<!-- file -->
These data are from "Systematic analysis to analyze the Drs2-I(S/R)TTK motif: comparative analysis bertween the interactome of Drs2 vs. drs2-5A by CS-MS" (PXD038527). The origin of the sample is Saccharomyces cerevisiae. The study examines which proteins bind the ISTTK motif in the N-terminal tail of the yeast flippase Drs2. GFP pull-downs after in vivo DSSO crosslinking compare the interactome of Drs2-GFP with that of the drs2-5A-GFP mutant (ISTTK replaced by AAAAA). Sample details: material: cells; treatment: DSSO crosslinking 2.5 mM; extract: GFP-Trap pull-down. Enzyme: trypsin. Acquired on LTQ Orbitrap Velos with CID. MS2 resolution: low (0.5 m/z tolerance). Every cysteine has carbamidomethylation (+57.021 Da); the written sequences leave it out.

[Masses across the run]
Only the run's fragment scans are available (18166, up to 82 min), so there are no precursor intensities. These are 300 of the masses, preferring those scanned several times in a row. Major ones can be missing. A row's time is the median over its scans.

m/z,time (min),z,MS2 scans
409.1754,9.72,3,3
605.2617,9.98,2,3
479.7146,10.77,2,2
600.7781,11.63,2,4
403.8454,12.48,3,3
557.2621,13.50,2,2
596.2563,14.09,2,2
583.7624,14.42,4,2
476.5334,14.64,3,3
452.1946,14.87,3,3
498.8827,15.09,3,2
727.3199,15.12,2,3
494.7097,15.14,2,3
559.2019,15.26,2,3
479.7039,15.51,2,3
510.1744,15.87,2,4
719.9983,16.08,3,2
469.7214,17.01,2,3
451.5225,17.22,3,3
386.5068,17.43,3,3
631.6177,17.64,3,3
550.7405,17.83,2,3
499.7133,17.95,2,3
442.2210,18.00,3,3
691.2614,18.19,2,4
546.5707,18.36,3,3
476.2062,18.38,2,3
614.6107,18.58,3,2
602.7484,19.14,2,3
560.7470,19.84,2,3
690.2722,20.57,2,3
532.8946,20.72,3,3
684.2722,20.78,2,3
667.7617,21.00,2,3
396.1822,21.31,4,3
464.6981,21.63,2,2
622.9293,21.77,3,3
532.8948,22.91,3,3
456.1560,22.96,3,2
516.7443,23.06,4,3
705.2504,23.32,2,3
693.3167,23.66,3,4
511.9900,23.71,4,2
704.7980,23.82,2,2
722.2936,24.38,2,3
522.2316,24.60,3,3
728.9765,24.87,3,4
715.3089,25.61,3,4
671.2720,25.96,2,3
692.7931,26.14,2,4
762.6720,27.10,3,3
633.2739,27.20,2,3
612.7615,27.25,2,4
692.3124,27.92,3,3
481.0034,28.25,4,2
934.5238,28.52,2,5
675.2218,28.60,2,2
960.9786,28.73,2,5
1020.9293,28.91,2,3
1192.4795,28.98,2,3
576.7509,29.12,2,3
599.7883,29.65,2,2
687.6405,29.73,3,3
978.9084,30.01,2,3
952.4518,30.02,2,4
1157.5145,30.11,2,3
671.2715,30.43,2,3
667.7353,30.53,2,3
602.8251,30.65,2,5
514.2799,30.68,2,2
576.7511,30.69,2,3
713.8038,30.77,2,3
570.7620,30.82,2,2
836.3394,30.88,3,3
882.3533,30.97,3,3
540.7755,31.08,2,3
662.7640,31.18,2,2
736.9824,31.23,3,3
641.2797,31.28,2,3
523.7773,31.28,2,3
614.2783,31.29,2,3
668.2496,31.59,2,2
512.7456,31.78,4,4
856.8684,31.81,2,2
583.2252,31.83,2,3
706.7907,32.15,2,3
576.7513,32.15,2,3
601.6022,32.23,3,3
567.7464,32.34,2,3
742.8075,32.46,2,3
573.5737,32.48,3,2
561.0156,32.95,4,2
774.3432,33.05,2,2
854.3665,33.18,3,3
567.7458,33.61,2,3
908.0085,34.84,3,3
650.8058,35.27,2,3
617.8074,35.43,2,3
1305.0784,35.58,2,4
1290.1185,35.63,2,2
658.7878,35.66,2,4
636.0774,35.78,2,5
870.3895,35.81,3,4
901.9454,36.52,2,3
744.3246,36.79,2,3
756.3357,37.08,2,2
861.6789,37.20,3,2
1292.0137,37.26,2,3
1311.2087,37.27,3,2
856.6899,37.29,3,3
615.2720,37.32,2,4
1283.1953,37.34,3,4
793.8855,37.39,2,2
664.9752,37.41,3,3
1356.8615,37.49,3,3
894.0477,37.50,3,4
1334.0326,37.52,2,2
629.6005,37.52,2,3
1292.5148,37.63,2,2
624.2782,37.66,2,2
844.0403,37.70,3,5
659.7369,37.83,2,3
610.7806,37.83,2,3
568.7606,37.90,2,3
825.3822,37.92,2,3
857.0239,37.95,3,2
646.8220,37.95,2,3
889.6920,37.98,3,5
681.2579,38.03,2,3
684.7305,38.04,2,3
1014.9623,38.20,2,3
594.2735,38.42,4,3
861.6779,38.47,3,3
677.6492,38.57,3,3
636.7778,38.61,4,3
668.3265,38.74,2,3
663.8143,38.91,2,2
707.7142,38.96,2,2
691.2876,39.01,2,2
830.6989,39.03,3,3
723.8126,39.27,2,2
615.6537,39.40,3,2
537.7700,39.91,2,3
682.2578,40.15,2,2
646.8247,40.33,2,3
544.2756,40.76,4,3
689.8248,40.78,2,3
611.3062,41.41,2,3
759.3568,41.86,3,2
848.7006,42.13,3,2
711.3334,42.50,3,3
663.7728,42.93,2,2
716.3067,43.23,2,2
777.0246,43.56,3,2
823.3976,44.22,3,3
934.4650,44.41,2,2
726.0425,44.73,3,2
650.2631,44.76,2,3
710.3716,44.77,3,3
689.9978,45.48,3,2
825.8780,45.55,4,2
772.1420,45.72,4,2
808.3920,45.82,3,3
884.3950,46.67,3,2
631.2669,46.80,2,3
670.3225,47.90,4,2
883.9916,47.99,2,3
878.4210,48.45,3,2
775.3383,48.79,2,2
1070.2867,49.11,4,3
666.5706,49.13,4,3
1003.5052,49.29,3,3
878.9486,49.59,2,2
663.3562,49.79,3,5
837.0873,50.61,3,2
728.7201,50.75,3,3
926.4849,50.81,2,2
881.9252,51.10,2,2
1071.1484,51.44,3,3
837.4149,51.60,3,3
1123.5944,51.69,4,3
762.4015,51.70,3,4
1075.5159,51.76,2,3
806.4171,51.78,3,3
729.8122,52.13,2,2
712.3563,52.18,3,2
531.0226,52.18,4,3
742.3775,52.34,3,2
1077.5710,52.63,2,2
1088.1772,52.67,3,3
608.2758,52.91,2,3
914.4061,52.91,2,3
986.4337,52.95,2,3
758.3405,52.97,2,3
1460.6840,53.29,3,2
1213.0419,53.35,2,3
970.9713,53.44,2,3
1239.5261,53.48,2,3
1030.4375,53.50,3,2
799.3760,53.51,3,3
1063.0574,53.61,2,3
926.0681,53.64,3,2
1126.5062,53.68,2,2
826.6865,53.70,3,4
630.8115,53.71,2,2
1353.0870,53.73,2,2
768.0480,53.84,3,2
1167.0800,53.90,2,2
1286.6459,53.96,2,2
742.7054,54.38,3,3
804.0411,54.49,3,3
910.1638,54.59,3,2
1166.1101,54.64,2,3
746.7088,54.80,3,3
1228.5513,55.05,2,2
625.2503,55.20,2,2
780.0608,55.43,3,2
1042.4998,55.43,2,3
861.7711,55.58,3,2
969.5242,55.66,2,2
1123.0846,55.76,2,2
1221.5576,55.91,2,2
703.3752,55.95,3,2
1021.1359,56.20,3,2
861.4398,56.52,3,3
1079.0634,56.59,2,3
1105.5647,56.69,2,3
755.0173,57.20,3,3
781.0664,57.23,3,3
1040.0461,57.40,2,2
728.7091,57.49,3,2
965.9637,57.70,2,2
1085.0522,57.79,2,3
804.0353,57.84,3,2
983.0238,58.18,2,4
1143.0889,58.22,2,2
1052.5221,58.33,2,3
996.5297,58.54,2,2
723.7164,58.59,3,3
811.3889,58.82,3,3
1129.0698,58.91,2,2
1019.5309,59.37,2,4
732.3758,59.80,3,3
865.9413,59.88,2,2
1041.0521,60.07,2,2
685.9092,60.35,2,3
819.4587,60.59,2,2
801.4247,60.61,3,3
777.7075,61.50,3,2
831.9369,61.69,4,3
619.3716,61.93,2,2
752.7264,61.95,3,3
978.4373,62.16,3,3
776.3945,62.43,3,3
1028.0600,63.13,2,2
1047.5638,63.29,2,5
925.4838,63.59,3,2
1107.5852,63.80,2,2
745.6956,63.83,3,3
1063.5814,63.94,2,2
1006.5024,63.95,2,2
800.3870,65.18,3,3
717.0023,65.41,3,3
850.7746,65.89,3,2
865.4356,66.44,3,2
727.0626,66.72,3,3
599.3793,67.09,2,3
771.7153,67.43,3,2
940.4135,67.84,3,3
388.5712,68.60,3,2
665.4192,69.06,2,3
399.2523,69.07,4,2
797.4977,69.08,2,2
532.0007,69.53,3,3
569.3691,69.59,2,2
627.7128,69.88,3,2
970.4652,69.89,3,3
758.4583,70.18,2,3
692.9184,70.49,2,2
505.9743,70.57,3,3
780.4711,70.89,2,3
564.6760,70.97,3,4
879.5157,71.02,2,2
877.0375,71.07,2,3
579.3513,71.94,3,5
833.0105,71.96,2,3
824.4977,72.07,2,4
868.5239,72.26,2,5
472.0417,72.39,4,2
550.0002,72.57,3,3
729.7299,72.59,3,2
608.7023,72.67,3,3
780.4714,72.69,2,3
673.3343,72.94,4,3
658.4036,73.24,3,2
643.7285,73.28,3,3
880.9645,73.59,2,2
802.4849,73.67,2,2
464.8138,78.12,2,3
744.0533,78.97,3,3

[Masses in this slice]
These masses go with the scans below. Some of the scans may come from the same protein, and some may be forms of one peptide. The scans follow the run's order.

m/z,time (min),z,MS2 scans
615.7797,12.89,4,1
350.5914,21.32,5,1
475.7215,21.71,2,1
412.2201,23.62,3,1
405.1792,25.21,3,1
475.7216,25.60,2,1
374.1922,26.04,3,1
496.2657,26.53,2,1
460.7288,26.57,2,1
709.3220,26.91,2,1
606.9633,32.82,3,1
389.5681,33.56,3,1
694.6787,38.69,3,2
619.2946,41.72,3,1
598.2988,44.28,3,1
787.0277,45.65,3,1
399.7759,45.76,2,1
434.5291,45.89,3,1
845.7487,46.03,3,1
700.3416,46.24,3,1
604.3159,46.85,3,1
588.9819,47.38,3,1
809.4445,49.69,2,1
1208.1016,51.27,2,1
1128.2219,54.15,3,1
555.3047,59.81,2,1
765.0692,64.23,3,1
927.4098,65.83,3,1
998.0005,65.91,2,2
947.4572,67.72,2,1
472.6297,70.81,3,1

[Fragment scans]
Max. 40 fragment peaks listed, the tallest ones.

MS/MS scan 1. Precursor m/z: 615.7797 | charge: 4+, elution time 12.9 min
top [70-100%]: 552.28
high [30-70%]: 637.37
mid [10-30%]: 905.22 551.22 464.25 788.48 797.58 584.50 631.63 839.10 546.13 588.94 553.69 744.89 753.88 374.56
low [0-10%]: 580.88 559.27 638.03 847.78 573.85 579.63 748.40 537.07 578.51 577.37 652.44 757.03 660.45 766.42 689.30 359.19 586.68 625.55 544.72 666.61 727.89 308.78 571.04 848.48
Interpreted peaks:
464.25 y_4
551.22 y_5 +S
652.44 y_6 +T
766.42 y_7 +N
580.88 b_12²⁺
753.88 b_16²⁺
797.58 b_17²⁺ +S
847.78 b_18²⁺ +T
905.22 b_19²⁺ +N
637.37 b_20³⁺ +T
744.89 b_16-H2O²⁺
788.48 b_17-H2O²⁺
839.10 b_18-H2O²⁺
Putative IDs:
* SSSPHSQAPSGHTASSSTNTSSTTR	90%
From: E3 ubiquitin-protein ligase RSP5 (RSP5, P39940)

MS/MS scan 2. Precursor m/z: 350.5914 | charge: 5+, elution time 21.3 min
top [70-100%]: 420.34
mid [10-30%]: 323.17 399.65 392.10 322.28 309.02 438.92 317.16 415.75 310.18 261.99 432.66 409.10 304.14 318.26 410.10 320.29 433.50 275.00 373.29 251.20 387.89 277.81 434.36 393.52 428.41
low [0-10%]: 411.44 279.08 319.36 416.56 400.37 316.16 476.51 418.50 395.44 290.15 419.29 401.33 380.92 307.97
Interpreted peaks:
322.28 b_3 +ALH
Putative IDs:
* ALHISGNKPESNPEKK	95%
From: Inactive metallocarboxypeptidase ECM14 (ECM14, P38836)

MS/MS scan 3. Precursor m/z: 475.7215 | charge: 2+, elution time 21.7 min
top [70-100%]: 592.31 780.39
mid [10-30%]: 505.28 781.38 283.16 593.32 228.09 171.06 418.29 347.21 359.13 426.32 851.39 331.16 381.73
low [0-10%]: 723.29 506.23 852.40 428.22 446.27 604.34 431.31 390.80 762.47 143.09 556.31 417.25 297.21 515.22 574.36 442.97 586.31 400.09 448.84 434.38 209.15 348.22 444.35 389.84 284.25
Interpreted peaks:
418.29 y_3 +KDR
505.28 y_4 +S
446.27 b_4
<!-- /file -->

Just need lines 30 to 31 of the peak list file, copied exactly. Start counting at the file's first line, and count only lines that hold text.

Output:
546.5707,18.36,3,3
476.2062,18.38,2,3